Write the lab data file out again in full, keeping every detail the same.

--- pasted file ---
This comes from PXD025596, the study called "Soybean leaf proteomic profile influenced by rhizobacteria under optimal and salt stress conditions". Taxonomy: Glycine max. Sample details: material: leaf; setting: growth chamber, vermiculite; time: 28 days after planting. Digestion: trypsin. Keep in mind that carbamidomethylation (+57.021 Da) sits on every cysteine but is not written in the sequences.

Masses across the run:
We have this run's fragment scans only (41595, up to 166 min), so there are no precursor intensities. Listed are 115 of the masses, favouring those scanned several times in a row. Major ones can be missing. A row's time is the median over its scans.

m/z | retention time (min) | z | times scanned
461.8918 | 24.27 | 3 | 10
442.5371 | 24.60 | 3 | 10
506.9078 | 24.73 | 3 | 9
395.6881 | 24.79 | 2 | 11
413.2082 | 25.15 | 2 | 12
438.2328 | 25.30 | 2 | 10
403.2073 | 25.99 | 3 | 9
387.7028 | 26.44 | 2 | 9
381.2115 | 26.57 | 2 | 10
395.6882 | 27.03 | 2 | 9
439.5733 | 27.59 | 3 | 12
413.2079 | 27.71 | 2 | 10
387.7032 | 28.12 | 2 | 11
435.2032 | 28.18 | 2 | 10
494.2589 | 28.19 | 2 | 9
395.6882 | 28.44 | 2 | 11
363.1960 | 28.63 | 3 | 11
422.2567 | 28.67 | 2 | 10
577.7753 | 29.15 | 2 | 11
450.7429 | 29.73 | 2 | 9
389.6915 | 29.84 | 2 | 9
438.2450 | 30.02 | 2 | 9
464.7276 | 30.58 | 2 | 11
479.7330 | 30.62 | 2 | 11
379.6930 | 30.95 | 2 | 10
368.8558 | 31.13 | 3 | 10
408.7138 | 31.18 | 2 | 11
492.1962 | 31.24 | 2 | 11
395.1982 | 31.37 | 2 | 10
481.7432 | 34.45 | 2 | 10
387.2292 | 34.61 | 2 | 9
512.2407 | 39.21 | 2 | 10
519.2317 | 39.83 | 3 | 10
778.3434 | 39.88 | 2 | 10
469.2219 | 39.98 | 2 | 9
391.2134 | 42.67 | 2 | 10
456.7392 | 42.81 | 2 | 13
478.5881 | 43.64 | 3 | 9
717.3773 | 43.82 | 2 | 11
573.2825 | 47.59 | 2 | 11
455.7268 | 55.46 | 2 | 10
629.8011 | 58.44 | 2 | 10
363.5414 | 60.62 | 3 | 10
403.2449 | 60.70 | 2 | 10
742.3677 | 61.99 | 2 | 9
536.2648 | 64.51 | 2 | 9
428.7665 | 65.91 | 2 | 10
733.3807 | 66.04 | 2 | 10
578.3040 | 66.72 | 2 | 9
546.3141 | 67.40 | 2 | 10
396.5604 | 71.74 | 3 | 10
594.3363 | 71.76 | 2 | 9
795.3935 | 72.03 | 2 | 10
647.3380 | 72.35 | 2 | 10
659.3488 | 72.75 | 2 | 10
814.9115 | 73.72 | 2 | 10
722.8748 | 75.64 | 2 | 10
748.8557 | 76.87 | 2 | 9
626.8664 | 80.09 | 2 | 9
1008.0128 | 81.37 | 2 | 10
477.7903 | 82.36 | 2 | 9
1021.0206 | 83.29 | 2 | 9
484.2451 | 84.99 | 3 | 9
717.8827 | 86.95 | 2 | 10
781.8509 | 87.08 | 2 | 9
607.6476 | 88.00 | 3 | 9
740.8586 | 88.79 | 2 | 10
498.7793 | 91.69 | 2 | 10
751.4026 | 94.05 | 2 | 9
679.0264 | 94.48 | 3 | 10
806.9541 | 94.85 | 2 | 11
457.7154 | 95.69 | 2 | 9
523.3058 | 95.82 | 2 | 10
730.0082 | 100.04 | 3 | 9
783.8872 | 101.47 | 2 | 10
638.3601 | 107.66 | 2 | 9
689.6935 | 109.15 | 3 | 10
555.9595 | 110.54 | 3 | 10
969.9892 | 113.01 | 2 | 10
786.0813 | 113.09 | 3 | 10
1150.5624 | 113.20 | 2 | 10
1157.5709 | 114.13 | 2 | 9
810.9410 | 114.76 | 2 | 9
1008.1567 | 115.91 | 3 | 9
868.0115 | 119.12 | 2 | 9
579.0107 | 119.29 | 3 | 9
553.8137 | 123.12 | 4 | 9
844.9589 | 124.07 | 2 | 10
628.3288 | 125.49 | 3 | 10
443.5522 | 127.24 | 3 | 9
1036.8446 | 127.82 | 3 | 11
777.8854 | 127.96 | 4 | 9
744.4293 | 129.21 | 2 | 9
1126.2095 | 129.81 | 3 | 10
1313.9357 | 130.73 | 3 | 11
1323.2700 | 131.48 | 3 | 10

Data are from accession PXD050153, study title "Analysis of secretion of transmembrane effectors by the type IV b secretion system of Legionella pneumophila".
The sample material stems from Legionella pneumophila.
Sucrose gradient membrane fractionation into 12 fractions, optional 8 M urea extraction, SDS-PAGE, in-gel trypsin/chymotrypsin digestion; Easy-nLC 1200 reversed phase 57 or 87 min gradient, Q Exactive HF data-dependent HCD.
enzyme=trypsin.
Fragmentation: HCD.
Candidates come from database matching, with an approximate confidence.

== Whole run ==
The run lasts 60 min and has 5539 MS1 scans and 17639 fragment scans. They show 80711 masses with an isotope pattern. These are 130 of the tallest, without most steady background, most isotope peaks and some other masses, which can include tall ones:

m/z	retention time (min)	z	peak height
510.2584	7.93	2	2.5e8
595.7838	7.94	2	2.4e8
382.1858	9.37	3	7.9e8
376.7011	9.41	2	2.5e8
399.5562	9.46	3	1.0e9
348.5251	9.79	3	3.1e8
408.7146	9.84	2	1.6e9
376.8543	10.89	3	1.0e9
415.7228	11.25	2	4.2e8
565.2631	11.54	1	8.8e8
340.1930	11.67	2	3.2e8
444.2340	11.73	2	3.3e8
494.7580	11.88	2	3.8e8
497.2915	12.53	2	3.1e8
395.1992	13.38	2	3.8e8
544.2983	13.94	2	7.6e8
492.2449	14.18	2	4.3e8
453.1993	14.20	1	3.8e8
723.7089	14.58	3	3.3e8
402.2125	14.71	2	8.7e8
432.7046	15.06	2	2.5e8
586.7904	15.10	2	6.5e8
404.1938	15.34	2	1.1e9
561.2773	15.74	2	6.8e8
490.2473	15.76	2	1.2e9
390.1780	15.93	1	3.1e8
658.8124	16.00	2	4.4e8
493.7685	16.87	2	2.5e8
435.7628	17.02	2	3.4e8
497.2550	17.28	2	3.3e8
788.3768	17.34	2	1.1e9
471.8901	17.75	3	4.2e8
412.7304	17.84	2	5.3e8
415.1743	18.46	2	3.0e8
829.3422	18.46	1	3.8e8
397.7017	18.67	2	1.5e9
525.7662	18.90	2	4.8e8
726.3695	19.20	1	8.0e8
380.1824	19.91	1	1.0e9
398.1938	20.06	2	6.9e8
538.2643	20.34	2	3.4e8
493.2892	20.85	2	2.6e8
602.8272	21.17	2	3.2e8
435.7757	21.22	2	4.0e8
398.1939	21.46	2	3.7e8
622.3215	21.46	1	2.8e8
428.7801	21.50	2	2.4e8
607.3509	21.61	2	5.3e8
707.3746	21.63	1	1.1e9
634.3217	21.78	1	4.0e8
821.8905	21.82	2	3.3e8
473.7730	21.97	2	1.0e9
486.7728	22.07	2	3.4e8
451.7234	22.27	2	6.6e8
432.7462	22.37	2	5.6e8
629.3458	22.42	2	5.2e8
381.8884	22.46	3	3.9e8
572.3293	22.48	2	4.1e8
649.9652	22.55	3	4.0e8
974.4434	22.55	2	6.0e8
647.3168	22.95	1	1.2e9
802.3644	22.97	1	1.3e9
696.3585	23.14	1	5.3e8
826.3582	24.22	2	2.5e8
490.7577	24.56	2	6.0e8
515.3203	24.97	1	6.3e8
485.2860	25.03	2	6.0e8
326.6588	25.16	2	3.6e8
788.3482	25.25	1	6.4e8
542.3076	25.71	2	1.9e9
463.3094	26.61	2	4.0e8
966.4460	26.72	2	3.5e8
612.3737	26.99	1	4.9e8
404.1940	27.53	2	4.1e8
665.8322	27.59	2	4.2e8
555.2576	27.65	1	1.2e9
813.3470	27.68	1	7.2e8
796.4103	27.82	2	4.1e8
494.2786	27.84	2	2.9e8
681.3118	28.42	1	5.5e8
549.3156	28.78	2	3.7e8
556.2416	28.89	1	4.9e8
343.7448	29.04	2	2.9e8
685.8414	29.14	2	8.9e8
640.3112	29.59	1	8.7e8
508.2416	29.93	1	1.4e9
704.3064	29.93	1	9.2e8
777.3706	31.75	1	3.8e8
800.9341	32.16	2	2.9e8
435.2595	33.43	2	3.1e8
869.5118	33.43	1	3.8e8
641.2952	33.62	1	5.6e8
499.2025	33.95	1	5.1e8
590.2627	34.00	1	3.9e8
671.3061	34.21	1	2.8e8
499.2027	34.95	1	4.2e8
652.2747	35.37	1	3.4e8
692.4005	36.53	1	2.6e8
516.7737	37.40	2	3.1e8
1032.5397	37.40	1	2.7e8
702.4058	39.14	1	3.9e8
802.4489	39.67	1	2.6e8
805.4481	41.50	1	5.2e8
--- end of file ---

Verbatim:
This comes from PXD025596, the study called "Soybean leaf proteomic profile influenced by rhizobacteria under optimal and salt stress conditions". Taxonomy: Glycine max. Sample details: material: leaf; setting: growth chamber, vermiculite; time: 28 days after planting. Digestion: trypsin. Keep in mind that carbamidomethylation (+57.021 Da) sits on every cysteine but is not written in the sequences.

Masses across the run:
We have this run's fragment scans only (41595, up to 166 min), so there are no precursor intensities. Listed are 115 of the masses, favouring those scanned several times in a row. Major ones can be missing. A row's time is the median over its scans.

m/z | retention time (min) | z | times scanned
461.8918 | 24.27 | 3 | 10
442.5371 | 24.60 | 3 | 10
506.9078 | 24.73 | 3 | 9
395.6881 | 24.79 | 2 | 11
413.2082 | 25.15 | 2 | 12
438.2328 | 25.30 | 2 | 10
403.2073 | 25.99 | 3 | 9
387.7028 | 26.44 | 2 | 9
381.2115 | 26.57 | 2 | 10
395.6882 | 27.03 | 2 | 9
439.5733 | 27.59 | 3 | 12
413.2079 | 27.71 | 2 | 10
387.7032 | 28.12 | 2 | 11
435.2032 | 28.18 | 2 | 10
494.2589 | 28.19 | 2 | 9
395.6882 | 28.44 | 2 | 11
363.1960 | 28.63 | 3 | 11
422.2567 | 28.67 | 2 | 10
577.7753 | 29.15 | 2 | 11
450.7429 | 29.73 | 2 | 9
389.6915 | 29.84 | 2 | 9
438.2450 | 30.02 | 2 | 9
464.7276 | 30.58 | 2 | 11
479.7330 | 30.62 | 2 | 11
379.6930 | 30.95 | 2 | 10
368.8558 | 31.13 | 3 | 10
408.7138 | 31.18 | 2 | 11
492.1962 | 31.24 | 2 | 11
395.1982 | 31.37 | 2 | 10
481.7432 | 34.45 | 2 | 10
387.2292 | 34.61 | 2 | 9
512.2407 | 39.21 | 2 | 10
519.2317 | 39.83 | 3 | 10
778.3434 | 39.88 | 2 | 10
469.2219 | 39.98 | 2 | 9
391.2134 | 42.67 | 2 | 10
456.7392 | 42.81 | 2 | 13
478.5881 | 43.64 | 3 | 9
717.3773 | 43.82 | 2 | 11
573.2825 | 47.59 | 2 | 11
455.7268 | 55.46 | 2 | 10
629.8011 | 58.44 | 2 | 10
363.5414 | 60.62 | 3 | 10
403.2449 | 60.70 | 2 | 10
742.3677 | 61.99 | 2 | 9
536.2648 | 64.51 | 2 | 9
428.7665 | 65.91 | 2 | 10
733.3807 | 66.04 | 2 | 10
578.3040 | 66.72 | 2 | 9
546.3141 | 67.40 | 2 | 10
396.5604 | 71.74 | 3 | 10
594.3363 | 71.76 | 2 | 9
795.3935 | 72.03 | 2 | 10
647.3380 | 72.35 | 2 | 10
659.3488 | 72.75 | 2 | 10
814.9115 | 73.72 | 2 | 10
722.8748 | 75.64 | 2 | 10
748.8557 | 76.87 | 2 | 9
626.8664 | 80.09 | 2 | 9
1008.0128 | 81.37 | 2 | 10
477.7903 | 82.36 | 2 | 9
1021.0206 | 83.29 | 2 | 9
484.2451 | 84.99 | 3 | 9
717.8827 | 86.95 | 2 | 10
781.8509 | 87.08 | 2 | 9
607.6476 | 88.00 | 3 | 9
740.8586 | 88.79 | 2 | 10
498.7793 | 91.69 | 2 | 10
751.4026 | 94.05 | 2 | 9
679.0264 | 94.48 | 3 | 10
806.9541 | 94.85 | 2 | 11
457.7154 | 95.69 | 2 | 9
523.3058 | 95.82 | 2 | 10
730.0082 | 100.04 | 3 | 9
783.8872 | 101.47 | 2 | 10
638.3601 | 107.66 | 2 | 9
689.6935 | 109.15 | 3 | 10
555.9595 | 110.54 | 3 | 10
969.9892 | 113.01 | 2 | 10
786.0813 | 113.09 | 3 | 10
1150.5624 | 113.20 | 2 | 10
1157.5709 | 114.13 | 2 | 9
810.9410 | 114.76 | 2 | 9
1008.1567 | 115.91 | 3 | 9
868.0115 | 119.12 | 2 | 9
579.0107 | 119.29 | 3 | 9
553.8137 | 123.12 | 4 | 9
844.9589 | 124.07 | 2 | 10
628.3288 | 125.49 | 3 | 10
443.5522 | 127.24 | 3 | 9
1036.8446 | 127.82 | 3 | 11
777.8854 | 127.96 | 4 | 9
744.4293 | 129.21 | 2 | 9
1126.2095 | 129.81 | 3 | 10
1313.9357 | 130.73 | 3 | 11
1323.2700 | 131.48 | 3 | 10

Data are from accession PXD050153, study title "Analysis of secretion of transmembrane effectors by the type IV b secretion system of Legionella pneumophila".
The sample material stems from Legionella pneumophila.
Sucrose gradient membrane fractionation into 12 fractions, optional 8 M urea extraction, SDS-PAGE, in-gel trypsin/chymotrypsin digestion; Easy-nLC 1200 reversed phase 57 or 87 min gradient, Q Exactive HF data-dependent HCD.
enzyme=trypsin.
Fragmentation: HCD.
Candidates come from database matching, with an approximate confidence.

== Whole run ==
The run lasts 60 min and has 5539 MS1 scans and 17639 fragment scans. They show 80711 masses with an isotope pattern. These are 130 of the tallest, without most steady background, most isotope peaks and some other masses, which can include tall ones:

m/z	retention time (min)	z	peak height
510.2584	7.93	2	2.5e8
595.7838	7.94	2	2.4e8
382.1858	9.37	3	7.9e8
376.7011	9.41	2	2.5e8
399.5562	9.46	3	1.0e9
348.5251	9.79	3	3.1e8
408.7146	9.84	2	1.6e9
376.8543	10.89	3	1.0e9
415.7228	11.25	2	4.2e8
565.2631	11.54	1	8.8e8
340.1930	11.67	2	3.2e8
444.2340	11.73	2	3.3e8
494.7580	11.88	2	3.8e8
497.2915	12.53	2	3.1e8
395.1992	13.38	2	3.8e8
544.2983	13.94	2	7.6e8
492.2449	14.18	2	4.3e8
453.1993	14.20	1	3.8e8
723.7089	14.58	3	3.3e8
402.2125	14.71	2	8.7e8
432.7046	15.06	2	2.5e8
586.7904	15.10	2	6.5e8
404.1938	15.34	2	1.1e9
561.2773	15.74	2	6.8e8
490.2473	15.76	2	1.2e9
390.1780	15.93	1	3.1e8
658.8124	16.00	2	4.4e8
493.7685	16.87	2	2.5e8
435.7628	17.02	2	3.4e8
497.2550	17.28	2	3.3e8
788.3768	17.34	2	1.1e9
471.8901	17.75	3	4.2e8
412.7304	17.84	2	5.3e8
415.1743	18.46	2	3.0e8
829.3422	18.46	1	3.8e8
397.7017	18.67	2	1.5e9
525.7662	18.90	2	4.8e8
726.3695	19.20	1	8.0e8
380.1824	19.91	1	1.0e9
398.1938	20.06	2	6.9e8
538.2643	20.34	2	3.4e8
493.2892	20.85	2	2.6e8
602.8272	21.17	2	3.2e8
435.7757	21.22	2	4.0e8
398.1939	21.46	2	3.7e8
622.3215	21.46	1	2.8e8
428.7801	21.50	2	2.4e8
607.3509	21.61	2	5.3e8
707.3746	21.63	1	1.1e9
634.3217	21.78	1	4.0e8
821.8905	21.82	2	3.3e8
473.7730	21.97	2	1.0e9
486.7728	22.07	2	3.4e8
451.7234	22.27	2	6.6e8
432.7462	22.37	2	5.6e8
629.3458	22.42	2	5.2e8
381.8884	22.46	3	3.9e8
572.3293	22.48	2	4.1e8
649.9652	22.55	3	4.0e8
974.4434	22.55	2	6.0e8
647.3168	22.95	1	1.2e9
802.3644	22.97	1	1.3e9
696.3585	23.14	1	5.3e8
826.3582	24.22	2	2.5e8
490.7577	24.56	2	6.0e8
515.3203	24.97	1	6.3e8
485.2860	25.03	2	6.0e8
326.6588	25.16	2	3.6e8
788.3482	25.25	1	6.4e8
542.3076	25.71	2	1.9e9
463.3094	26.61	2	4.0e8
966.4460	26.72	2	3.5e8
612.3737	26.99	1	4.9e8
404.1940	27.53	2	4.1e8
665.8322	27.59	2	4.2e8
555.2576	27.65	1	1.2e9
813.3470	27.68	1	7.2e8
796.4103	27.82	2	4.1e8
494.2786	27.84	2	2.9e8
681.3118	28.42	1	5.5e8
549.3156	28.78	2	3.7e8
556.2416	28.89	1	4.9e8
343.7448	29.04	2	2.9e8
685.8414	29.14	2	8.9e8
640.3112	29.59	1	8.7e8
508.2416	29.93	1	1.4e9
704.3064	29.93	1	9.2e8
777.3706	31.75	1	3.8e8
800.9341	32.16	2	2.9e8
435.2595	33.43	2	3.1e8
869.5118	33.43	1	3.8e8
641.2952	33.62	1	5.6e8
499.2025	33.95	1	5.1e8
590.2627	34.00	1	3.9e8
671.3061	34.21	1	2.8e8
499.2027	34.95	1	4.2e8
652.2747	35.37	1	3.4e8
692.4005	36.53	1	2.6e8
516.7737	37.40	2	3.1e8
1032.5397	37.40	1	2.7e8
702.4058	39.14	1	3.9e8
802.4489	39.67	1	2.6e8
805.4481	41.50	1	5.2e8